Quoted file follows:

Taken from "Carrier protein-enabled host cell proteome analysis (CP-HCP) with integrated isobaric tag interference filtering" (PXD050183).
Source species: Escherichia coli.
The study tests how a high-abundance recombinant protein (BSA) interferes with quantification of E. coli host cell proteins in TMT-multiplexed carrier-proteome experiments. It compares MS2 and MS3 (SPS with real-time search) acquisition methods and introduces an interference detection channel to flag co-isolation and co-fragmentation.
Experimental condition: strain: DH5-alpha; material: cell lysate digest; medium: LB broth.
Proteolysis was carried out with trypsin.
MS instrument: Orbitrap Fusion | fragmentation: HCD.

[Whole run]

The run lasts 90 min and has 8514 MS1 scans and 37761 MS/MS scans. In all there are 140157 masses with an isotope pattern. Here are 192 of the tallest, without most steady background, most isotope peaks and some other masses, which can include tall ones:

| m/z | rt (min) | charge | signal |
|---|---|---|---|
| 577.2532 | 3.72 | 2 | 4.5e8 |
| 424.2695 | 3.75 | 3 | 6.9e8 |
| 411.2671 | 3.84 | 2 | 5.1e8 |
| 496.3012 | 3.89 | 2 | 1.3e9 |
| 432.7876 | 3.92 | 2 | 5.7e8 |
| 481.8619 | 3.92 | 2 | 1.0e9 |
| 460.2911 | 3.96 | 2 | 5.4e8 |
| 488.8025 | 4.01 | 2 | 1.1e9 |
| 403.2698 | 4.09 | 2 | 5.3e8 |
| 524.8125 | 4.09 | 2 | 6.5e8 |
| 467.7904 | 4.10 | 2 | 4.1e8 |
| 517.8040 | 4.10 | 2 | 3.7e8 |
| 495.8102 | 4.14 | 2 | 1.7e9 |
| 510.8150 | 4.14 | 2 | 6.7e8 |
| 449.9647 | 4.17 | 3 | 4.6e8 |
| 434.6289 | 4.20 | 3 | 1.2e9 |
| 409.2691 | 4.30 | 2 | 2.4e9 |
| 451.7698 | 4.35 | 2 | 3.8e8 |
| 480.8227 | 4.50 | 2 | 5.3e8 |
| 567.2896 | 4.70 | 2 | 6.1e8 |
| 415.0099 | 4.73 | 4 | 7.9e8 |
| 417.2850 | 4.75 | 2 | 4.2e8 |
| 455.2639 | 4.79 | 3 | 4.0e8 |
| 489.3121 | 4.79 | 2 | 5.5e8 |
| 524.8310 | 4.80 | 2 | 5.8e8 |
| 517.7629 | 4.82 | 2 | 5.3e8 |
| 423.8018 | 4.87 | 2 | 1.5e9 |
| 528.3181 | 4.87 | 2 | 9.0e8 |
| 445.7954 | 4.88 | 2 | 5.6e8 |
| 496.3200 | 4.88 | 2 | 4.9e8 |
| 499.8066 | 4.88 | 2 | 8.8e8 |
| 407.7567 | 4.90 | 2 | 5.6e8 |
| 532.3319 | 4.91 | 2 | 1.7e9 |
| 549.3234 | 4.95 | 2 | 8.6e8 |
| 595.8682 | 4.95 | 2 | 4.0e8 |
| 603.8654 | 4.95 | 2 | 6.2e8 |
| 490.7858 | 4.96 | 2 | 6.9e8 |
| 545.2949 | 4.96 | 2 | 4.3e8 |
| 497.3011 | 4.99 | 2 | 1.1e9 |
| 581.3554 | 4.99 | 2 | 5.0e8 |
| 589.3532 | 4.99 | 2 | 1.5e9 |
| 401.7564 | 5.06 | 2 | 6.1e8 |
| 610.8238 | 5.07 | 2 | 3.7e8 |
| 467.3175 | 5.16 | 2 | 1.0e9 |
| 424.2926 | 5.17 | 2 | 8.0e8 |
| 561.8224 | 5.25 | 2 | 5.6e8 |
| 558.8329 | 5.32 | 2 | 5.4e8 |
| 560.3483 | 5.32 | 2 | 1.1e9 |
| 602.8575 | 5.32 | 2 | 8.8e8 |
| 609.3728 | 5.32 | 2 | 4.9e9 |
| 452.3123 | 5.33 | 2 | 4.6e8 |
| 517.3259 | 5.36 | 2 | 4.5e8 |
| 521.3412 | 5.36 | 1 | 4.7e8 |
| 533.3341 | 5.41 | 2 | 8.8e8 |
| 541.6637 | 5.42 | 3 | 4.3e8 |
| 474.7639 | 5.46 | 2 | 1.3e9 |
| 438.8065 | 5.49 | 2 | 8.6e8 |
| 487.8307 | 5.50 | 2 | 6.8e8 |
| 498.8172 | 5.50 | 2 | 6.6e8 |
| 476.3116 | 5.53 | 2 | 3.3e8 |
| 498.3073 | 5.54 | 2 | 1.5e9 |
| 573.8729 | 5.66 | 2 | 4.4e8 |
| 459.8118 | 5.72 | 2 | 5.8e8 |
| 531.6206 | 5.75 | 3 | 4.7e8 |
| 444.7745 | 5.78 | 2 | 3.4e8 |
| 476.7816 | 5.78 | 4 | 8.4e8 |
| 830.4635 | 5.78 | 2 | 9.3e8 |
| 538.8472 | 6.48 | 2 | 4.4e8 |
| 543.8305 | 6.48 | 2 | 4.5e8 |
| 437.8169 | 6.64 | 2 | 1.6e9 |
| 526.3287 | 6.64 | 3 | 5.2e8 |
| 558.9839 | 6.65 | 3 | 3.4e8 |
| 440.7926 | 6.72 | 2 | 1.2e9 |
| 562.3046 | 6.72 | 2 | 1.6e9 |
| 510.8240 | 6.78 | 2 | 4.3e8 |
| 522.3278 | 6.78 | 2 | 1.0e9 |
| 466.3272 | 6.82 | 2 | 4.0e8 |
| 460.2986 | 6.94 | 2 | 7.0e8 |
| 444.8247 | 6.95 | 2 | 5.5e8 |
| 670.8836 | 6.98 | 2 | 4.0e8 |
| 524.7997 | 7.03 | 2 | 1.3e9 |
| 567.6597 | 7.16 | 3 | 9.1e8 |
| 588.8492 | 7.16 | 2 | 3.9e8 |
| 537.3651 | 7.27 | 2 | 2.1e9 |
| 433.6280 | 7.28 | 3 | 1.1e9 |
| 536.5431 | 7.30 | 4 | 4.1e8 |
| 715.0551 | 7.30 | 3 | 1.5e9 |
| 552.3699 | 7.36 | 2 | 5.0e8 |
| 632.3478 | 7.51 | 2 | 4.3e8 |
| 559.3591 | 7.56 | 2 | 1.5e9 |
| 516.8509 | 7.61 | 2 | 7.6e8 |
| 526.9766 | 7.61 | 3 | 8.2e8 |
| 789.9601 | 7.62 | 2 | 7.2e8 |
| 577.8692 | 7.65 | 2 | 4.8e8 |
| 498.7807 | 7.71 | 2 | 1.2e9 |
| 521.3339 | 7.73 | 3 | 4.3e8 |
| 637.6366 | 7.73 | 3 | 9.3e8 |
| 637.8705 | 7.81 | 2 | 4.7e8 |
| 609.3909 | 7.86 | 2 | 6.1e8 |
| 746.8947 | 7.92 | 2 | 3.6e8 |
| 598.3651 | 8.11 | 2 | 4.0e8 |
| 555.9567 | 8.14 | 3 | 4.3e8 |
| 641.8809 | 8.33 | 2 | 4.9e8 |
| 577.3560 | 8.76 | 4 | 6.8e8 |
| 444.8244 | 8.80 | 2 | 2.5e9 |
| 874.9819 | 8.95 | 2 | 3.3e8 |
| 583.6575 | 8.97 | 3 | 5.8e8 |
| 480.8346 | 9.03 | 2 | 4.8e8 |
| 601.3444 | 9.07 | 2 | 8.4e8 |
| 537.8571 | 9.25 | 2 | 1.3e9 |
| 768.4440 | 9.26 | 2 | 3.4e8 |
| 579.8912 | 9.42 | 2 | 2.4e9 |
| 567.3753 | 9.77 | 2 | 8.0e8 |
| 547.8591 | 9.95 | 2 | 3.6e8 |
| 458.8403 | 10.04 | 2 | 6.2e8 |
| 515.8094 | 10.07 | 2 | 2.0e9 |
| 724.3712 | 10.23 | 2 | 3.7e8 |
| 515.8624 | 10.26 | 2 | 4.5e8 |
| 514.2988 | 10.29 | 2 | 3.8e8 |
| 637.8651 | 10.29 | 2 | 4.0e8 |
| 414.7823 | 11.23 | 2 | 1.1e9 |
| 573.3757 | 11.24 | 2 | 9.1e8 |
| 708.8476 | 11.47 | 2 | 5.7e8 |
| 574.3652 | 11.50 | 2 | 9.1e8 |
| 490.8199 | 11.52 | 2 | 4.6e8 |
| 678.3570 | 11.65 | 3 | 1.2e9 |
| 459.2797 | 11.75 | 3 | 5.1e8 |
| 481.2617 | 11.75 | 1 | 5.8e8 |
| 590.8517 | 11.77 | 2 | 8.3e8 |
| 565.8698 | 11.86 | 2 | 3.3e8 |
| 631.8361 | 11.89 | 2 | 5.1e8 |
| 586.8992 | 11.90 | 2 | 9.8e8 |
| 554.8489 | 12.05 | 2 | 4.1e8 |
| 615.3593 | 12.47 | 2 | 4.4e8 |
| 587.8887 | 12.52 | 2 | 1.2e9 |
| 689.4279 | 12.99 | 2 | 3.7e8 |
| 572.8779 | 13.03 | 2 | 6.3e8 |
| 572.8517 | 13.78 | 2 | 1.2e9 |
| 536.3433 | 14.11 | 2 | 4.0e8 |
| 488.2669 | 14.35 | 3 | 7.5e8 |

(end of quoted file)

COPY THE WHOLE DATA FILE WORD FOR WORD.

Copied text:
Taken from "Carrier protein-enabled host cell proteome analysis (CP-HCP) with integrated isobaric tag interference filtering" (PXD050183).
Source species: Escherichia coli.
The study tests how a high-abundance recombinant protein (BSA) interferes with quantification of E. coli host cell proteins in TMT-multiplexed carrier-proteome experiments. It compares MS2 and MS3 (SPS with real-time search) acquisition methods and introduces an interference detection channel to flag co-isolation and co-fragmentation.
Experimental condition: strain: DH5-alpha; material: cell lysate digest; medium: LB broth.
Proteolysis was carried out with trypsin.
MS instrument: Orbitrap Fusion | fragmentation: HCD.

[Whole run]

The run lasts 90 min and has 8514 MS1 scans and 37761 MS/MS scans. In all there are 140157 masses with an isotope pattern. Here are 192 of the tallest, without most steady background, most isotope peaks and some other masses, which can include tall ones:

| m/z | rt (min) | charge | signal |
|---|---|---|---|
| 577.2532 | 3.72 | 2 | 4.5e8 |
| 424.2695 | 3.75 | 3 | 6.9e8 |
| 411.2671 | 3.84 | 2 | 5.1e8 |
| 496.3012 | 3.89 | 2 | 1.3e9 |
| 432.7876 | 3.92 | 2 | 5.7e8 |
| 481.8619 | 3.92 | 2 | 1.0e9 |
| 460.2911 | 3.96 | 2 | 5.4e8 |
| 488.8025 | 4.01 | 2 | 1.1e9 |
| 403.2698 | 4.09 | 2 | 5.3e8 |
| 524.8125 | 4.09 | 2 | 6.5e8 |
| 467.7904 | 4.10 | 2 | 4.1e8 |
| 517.8040 | 4.10 | 2 | 3.7e8 |
| 495.8102 | 4.14 | 2 | 1.7e9 |
| 510.8150 | 4.14 | 2 | 6.7e8 |
| 449.9647 | 4.17 | 3 | 4.6e8 |
| 434.6289 | 4.20 | 3 | 1.2e9 |
| 409.2691 | 4.30 | 2 | 2.4e9 |
| 451.7698 | 4.35 | 2 | 3.8e8 |
| 480.8227 | 4.50 | 2 | 5.3e8 |
| 567.2896 | 4.70 | 2 | 6.1e8 |
| 415.0099 | 4.73 | 4 | 7.9e8 |
| 417.2850 | 4.75 | 2 | 4.2e8 |
| 455.2639 | 4.79 | 3 | 4.0e8 |
| 489.3121 | 4.79 | 2 | 5.5e8 |
| 524.8310 | 4.80 | 2 | 5.8e8 |
| 517.7629 | 4.82 | 2 | 5.3e8 |
| 423.8018 | 4.87 | 2 | 1.5e9 |
| 528.3181 | 4.87 | 2 | 9.0e8 |
| 445.7954 | 4.88 | 2 | 5.6e8 |
| 496.3200 | 4.88 | 2 | 4.9e8 |
| 499.8066 | 4.88 | 2 | 8.8e8 |
| 407.7567 | 4.90 | 2 | 5.6e8 |
| 532.3319 | 4.91 | 2 | 1.7e9 |
| 549.3234 | 4.95 | 2 | 8.6e8 |
| 595.8682 | 4.95 | 2 | 4.0e8 |
| 603.8654 | 4.95 | 2 | 6.2e8 |
| 490.7858 | 4.96 | 2 | 6.9e8 |
| 545.2949 | 4.96 | 2 | 4.3e8 |
| 497.3011 | 4.99 | 2 | 1.1e9 |
| 581.3554 | 4.99 | 2 | 5.0e8 |
| 589.3532 | 4.99 | 2 | 1.5e9 |
| 401.7564 | 5.06 | 2 | 6.1e8 |
| 610.8238 | 5.07 | 2 | 3.7e8 |
| 467.3175 | 5.16 | 2 | 1.0e9 |
| 424.2926 | 5.17 | 2 | 8.0e8 |
| 561.8224 | 5.25 | 2 | 5.6e8 |
| 558.8329 | 5.32 | 2 | 5.4e8 |
| 560.3483 | 5.32 | 2 | 1.1e9 |
| 602.8575 | 5.32 | 2 | 8.8e8 |
| 609.3728 | 5.32 | 2 | 4.9e9 |
| 452.3123 | 5.33 | 2 | 4.6e8 |
| 517.3259 | 5.36 | 2 | 4.5e8 |
| 521.3412 | 5.36 | 1 | 4.7e8 |
| 533.3341 | 5.41 | 2 | 8.8e8 |
| 541.6637 | 5.42 | 3 | 4.3e8 |
| 474.7639 | 5.46 | 2 | 1.3e9 |
| 438.8065 | 5.49 | 2 | 8.6e8 |
| 487.8307 | 5.50 | 2 | 6.8e8 |
| 498.8172 | 5.50 | 2 | 6.6e8 |
| 476.3116 | 5.53 | 2 | 3.3e8 |
| 498.3073 | 5.54 | 2 | 1.5e9 |
| 573.8729 | 5.66 | 2 | 4.4e8 |
| 459.8118 | 5.72 | 2 | 5.8e8 |
| 531.6206 | 5.75 | 3 | 4.7e8 |
| 444.7745 | 5.78 | 2 | 3.4e8 |
| 476.7816 | 5.78 | 4 | 8.4e8 |
| 830.4635 | 5.78 | 2 | 9.3e8 |
| 538.8472 | 6.48 | 2 | 4.4e8 |
| 543.8305 | 6.48 | 2 | 4.5e8 |
| 437.8169 | 6.64 | 2 | 1.6e9 |
| 526.3287 | 6.64 | 3 | 5.2e8 |
| 558.9839 | 6.65 | 3 | 3.4e8 |
| 440.7926 | 6.72 | 2 | 1.2e9 |
| 562.3046 | 6.72 | 2 | 1.6e9 |
| 510.8240 | 6.78 | 2 | 4.3e8 |
| 522.3278 | 6.78 | 2 | 1.0e9 |
| 466.3272 | 6.82 | 2 | 4.0e8 |
| 460.2986 | 6.94 | 2 | 7.0e8 |
| 444.8247 | 6.95 | 2 | 5.5e8 |
| 670.8836 | 6.98 | 2 | 4.0e8 |
| 524.7997 | 7.03 | 2 | 1.3e9 |
| 567.6597 | 7.16 | 3 | 9.1e8 |
| 588.8492 | 7.16 | 2 | 3.9e8 |
| 537.3651 | 7.27 | 2 | 2.1e9 |
| 433.6280 | 7.28 | 3 | 1.1e9 |
| 536.5431 | 7.30 | 4 | 4.1e8 |
| 715.0551 | 7.30 | 3 | 1.5e9 |
| 552.3699 | 7.36 | 2 | 5.0e8 |
| 632.3478 | 7.51 | 2 | 4.3e8 |
| 559.3591 | 7.56 | 2 | 1.5e9 |
| 516.8509 | 7.61 | 2 | 7.6e8 |
| 526.9766 | 7.61 | 3 | 8.2e8 |
| 789.9601 | 7.62 | 2 | 7.2e8 |
| 577.8692 | 7.65 | 2 | 4.8e8 |
| 498.7807 | 7.71 | 2 | 1.2e9 |
| 521.3339 | 7.73 | 3 | 4.3e8 |
| 637.6366 | 7.73 | 3 | 9.3e8 |
| 637.8705 | 7.81 | 2 | 4.7e8 |
| 609.3909 | 7.86 | 2 | 6.1e8 |
| 746.8947 | 7.92 | 2 | 3.6e8 |
| 598.3651 | 8.11 | 2 | 4.0e8 |
| 555.9567 | 8.14 | 3 | 4.3e8 |
| 641.8809 | 8.33 | 2 | 4.9e8 |
| 577.3560 | 8.76 | 4 | 6.8e8 |
| 444.8244 | 8.80 | 2 | 2.5e9 |
| 874.9819 | 8.95 | 2 | 3.3e8 |
| 583.6575 | 8.97 | 3 | 5.8e8 |
| 480.8346 | 9.03 | 2 | 4.8e8 |
| 601.3444 | 9.07 | 2 | 8.4e8 |
| 537.8571 | 9.25 | 2 | 1.3e9 |
| 768.4440 | 9.26 | 2 | 3.4e8 |
| 579.8912 | 9.42 | 2 | 2.4e9 |
| 567.3753 | 9.77 | 2 | 8.0e8 |
| 547.8591 | 9.95 | 2 | 3.6e8 |
| 458.8403 | 10.04 | 2 | 6.2e8 |
| 515.8094 | 10.07 | 2 | 2.0e9 |
| 724.3712 | 10.23 | 2 | 3.7e8 |
| 515.8624 | 10.26 | 2 | 4.5e8 |
| 514.2988 | 10.29 | 2 | 3.8e8 |
| 637.8651 | 10.29 | 2 | 4.0e8 |
| 414.7823 | 11.23 | 2 | 1.1e9 |
| 573.3757 | 11.24 | 2 | 9.1e8 |
| 708.8476 | 11.47 | 2 | 5.7e8 |
| 574.3652 | 11.50 | 2 | 9.1e8 |
| 490.8199 | 11.52 | 2 | 4.6e8 |
| 678.3570 | 11.65 | 3 | 1.2e9 |
| 459.2797 | 11.75 | 3 | 5.1e8 |
| 481.2617 | 11.75 | 1 | 5.8e8 |
| 590.8517 | 11.77 | 2 | 8.3e8 |
| 565.8698 | 11.86 | 2 | 3.3e8 |
| 631.8361 | 11.89 | 2 | 5.1e8 |
| 586.8992 | 11.90 | 2 | 9.8e8 |
| 554.8489 | 12.05 | 2 | 4.1e8 |
| 615.3593 | 12.47 | 2 | 4.4e8 |
| 587.8887 | 12.52 | 2 | 1.2e9 |
| 689.4279 | 12.99 | 2 | 3.7e8 |
| 572.8779 | 13.03 | 2 | 6.3e8 |
| 572.8517 | 13.78 | 2 | 1.2e9 |
| 536.3433 | 14.11 | 2 | 4.0e8 |
| 488.2669 | 14.35 | 3 | 7.5e8 |